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My aim in this paper is to examine Aristotle's puzzling and contentious claim in Politics 1.13 that the deliberative faculty in women is ‘without authority’ (ἄκυρον):
The freeman rules over the slave after another manner from that in which the male rules over the female, or the man over the child; although the parts of the soul are present in all of them, they are present in different ways. For the slave lacks the deliberative faculty (τὸ βουλευτικόν) altogether; the woman has it, but it is without authority (ἄκυρον), and the child has it, but it is immature (ἀτελές).
This book consolidates emerging research on Aristotle's science and ethics in order to explore the extent to which the concepts, methods, and practices he developed for scientific inquiry and explanation are used to investigate moral phenomena. Each chapter shows, in a different way, that Aristotle's ethics is much more like a science than it is typically represented. The upshot of this is twofold. First, uncovering the links between Aristotle's science and ethics promises to open up new and innovative directions for research into his moral philosophy. Second, showing why Aristotle thinks ethics can never be fully assimilated to the model of science will help shed new light on his views about the limits of science. The volume thus promises to make a significant contribution to our understanding of the epistemological, metaphysical, and psychological foundations of Aristotle's ethics.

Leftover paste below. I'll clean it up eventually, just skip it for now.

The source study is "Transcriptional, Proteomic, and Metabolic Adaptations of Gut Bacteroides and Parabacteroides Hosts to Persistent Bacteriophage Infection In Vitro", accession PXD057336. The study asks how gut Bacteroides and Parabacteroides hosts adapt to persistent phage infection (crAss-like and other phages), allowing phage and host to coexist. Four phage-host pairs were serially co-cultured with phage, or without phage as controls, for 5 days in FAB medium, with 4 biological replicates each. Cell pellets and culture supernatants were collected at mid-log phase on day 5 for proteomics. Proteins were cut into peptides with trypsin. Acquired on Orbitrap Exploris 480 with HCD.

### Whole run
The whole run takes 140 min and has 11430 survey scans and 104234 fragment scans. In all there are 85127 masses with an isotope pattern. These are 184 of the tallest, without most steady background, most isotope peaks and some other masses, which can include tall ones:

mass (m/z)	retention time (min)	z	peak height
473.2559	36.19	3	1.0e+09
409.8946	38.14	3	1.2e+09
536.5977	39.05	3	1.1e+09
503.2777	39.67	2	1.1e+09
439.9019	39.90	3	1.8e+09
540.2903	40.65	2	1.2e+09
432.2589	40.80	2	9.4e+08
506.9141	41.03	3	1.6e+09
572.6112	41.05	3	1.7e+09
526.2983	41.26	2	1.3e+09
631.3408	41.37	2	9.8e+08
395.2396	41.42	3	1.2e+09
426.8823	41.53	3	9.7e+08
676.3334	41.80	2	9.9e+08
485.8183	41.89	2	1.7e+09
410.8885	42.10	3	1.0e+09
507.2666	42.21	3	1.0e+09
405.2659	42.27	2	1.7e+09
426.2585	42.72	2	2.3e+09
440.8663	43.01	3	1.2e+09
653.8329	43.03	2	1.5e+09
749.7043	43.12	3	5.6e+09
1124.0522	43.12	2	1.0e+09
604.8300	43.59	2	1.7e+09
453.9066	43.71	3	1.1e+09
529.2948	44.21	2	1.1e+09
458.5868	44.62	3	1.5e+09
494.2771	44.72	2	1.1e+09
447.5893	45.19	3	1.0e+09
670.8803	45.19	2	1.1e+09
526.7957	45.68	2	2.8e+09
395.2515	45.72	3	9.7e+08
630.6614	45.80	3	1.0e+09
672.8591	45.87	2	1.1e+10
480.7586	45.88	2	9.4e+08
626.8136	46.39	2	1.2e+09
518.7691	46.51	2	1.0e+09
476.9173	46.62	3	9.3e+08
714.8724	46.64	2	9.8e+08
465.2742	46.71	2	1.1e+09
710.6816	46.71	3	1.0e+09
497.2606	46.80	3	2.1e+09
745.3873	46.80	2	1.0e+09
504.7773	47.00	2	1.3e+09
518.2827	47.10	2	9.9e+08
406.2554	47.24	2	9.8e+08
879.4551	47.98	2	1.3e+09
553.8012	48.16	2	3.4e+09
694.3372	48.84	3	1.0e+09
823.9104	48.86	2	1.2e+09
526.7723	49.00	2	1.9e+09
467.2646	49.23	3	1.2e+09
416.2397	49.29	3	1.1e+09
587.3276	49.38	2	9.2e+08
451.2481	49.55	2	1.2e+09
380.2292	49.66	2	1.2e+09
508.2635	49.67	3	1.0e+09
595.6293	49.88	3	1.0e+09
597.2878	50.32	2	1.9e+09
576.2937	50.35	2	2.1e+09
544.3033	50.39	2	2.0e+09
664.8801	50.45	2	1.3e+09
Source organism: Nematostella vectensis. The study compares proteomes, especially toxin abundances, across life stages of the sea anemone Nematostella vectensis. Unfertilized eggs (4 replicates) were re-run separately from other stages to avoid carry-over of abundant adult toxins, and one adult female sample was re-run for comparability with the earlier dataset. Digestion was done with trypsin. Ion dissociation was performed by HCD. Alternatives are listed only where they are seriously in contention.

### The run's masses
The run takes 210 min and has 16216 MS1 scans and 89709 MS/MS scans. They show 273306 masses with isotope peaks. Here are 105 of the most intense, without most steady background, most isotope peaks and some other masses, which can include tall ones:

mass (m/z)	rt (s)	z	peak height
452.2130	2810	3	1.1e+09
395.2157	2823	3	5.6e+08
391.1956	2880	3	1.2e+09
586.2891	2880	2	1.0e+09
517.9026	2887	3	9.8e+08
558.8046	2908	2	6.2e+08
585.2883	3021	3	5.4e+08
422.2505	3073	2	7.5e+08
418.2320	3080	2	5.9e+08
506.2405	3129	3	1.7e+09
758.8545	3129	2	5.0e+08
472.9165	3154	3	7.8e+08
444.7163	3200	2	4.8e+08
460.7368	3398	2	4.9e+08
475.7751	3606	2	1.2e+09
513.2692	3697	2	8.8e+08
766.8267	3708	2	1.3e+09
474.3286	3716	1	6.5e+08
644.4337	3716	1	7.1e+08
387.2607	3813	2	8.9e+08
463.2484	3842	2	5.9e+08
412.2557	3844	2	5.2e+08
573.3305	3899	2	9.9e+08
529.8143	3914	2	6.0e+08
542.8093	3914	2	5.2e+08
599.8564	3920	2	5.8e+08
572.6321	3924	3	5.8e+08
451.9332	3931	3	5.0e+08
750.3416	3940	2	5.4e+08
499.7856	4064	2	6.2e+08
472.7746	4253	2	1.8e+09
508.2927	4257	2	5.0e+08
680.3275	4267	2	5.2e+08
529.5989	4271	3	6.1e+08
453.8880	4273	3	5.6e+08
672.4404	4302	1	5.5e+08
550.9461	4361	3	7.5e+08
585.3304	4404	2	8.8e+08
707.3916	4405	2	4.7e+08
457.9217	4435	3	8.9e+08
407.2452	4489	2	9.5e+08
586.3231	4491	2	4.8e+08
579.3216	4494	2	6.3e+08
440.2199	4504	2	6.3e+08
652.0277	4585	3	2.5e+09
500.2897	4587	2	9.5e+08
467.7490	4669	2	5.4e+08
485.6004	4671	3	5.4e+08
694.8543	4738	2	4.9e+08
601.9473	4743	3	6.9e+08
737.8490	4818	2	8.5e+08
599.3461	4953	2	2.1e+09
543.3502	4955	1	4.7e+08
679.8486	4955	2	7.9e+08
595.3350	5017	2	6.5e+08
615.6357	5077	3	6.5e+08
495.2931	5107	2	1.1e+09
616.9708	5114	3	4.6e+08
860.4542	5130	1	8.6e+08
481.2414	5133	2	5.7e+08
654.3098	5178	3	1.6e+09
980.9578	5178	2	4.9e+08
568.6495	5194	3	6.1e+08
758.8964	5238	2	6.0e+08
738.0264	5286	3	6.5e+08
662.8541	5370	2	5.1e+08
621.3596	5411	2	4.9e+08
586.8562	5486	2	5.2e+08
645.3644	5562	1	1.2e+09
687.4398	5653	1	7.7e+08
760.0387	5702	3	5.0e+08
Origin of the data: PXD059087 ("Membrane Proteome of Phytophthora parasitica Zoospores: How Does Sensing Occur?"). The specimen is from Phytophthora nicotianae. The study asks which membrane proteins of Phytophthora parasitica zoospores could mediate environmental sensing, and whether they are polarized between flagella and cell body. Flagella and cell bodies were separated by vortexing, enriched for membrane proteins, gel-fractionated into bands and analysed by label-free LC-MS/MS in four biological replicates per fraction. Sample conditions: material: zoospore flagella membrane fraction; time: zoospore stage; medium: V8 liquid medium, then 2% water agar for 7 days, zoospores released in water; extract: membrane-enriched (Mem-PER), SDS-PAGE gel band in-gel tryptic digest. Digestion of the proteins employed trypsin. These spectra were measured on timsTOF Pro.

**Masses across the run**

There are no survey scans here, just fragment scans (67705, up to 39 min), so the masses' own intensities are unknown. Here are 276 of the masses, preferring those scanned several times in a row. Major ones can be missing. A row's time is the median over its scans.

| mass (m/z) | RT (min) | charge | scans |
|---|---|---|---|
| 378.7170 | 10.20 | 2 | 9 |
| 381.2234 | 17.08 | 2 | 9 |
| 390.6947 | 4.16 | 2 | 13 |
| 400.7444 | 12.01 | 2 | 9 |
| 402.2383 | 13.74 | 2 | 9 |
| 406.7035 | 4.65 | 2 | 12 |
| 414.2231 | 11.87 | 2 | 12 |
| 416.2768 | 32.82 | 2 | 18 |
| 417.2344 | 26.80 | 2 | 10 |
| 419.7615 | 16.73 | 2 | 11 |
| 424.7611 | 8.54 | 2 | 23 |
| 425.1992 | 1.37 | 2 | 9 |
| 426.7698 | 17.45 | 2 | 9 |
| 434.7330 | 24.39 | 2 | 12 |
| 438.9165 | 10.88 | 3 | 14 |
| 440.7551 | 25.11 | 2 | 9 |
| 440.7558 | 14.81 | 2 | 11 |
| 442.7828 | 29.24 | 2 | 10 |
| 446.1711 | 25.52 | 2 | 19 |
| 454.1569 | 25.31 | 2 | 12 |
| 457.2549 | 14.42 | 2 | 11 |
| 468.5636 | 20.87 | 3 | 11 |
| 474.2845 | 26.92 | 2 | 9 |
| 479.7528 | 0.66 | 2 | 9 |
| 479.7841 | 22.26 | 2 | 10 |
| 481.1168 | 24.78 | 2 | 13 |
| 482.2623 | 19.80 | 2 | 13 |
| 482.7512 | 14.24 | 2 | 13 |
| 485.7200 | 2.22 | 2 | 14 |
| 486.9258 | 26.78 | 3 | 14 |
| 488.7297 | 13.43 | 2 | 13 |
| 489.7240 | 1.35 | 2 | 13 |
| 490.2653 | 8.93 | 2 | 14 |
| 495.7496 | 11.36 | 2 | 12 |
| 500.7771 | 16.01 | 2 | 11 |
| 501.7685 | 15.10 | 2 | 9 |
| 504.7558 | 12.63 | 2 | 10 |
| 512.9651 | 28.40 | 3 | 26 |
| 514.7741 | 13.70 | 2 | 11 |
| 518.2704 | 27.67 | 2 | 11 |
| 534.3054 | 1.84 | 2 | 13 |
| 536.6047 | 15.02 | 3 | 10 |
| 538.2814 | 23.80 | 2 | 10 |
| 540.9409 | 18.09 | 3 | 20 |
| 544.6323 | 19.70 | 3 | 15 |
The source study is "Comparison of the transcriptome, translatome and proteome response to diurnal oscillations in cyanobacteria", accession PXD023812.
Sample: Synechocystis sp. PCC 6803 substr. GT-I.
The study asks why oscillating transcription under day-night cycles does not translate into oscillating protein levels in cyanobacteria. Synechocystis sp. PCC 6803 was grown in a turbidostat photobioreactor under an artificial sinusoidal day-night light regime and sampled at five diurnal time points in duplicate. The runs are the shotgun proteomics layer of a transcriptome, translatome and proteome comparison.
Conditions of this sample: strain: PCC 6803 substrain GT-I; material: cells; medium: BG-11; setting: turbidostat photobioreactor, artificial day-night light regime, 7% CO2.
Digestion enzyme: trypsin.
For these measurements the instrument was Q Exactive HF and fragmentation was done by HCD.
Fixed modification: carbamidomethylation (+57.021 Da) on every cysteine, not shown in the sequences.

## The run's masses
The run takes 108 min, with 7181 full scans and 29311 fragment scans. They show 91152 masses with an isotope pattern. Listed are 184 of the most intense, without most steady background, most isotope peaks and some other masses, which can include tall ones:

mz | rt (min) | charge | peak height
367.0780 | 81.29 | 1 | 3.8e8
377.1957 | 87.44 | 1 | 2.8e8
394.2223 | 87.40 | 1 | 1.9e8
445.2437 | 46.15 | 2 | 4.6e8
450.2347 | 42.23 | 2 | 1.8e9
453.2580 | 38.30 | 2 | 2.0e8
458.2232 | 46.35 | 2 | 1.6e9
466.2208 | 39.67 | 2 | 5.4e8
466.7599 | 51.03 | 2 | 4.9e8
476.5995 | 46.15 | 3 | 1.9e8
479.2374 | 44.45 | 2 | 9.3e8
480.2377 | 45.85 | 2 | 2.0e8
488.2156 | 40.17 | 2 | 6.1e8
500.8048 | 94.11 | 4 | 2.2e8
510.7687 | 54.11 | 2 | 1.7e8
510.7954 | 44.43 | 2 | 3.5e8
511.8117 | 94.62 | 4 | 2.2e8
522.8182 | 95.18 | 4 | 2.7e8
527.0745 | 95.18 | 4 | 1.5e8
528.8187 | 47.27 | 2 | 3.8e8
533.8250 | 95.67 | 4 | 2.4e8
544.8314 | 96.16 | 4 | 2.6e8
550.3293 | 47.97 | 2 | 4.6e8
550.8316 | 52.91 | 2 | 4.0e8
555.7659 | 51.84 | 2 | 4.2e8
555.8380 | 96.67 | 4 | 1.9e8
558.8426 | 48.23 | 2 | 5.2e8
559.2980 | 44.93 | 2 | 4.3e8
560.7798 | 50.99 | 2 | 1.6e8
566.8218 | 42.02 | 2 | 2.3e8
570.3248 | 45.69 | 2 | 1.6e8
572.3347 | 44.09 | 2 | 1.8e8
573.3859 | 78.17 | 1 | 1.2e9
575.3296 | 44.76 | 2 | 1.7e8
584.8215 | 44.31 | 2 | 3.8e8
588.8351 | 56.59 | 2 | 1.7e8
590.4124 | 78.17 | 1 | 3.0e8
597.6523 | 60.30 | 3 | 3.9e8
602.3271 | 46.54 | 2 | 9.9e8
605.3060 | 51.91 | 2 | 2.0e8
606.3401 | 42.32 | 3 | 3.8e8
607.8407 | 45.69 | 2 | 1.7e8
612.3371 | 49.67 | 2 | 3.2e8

Two late Hellenistic authors display detailed knowledge of Aristotle's ethics. In Stobaeus' compendium of ancient philosophical schools, Eclogae II, one can find a summary of "The Ethics of Aristotle and the Other Peripatetics". Arius' presentation of Peripatetic ethics draws heavily on Stoic terminology. After the death of Theophrastus, his associate Neleus of Scepsis, incidentally, the son of Aristotle's "everyman" Coriscus, inherited all the books in Theophrastus' possession, thereby cutting off later Peripatetics from Aristotle's and Theophrastus' most important work. According to Kenny, the ten-book Nicomachean Ethics (N.E.) that we know was most likely created by the Aristotle commentator Aspasius in the second century AD through an inventive act of cut-and-paste. This chapter follows Irwin's lead and examines the relationship between Zeno's eudaimonism and the account of happiness defended by Aristotle in N.E. It revisits Long's arguments for supposing that Aristotle exerted a profound influence on early Stoic ethics.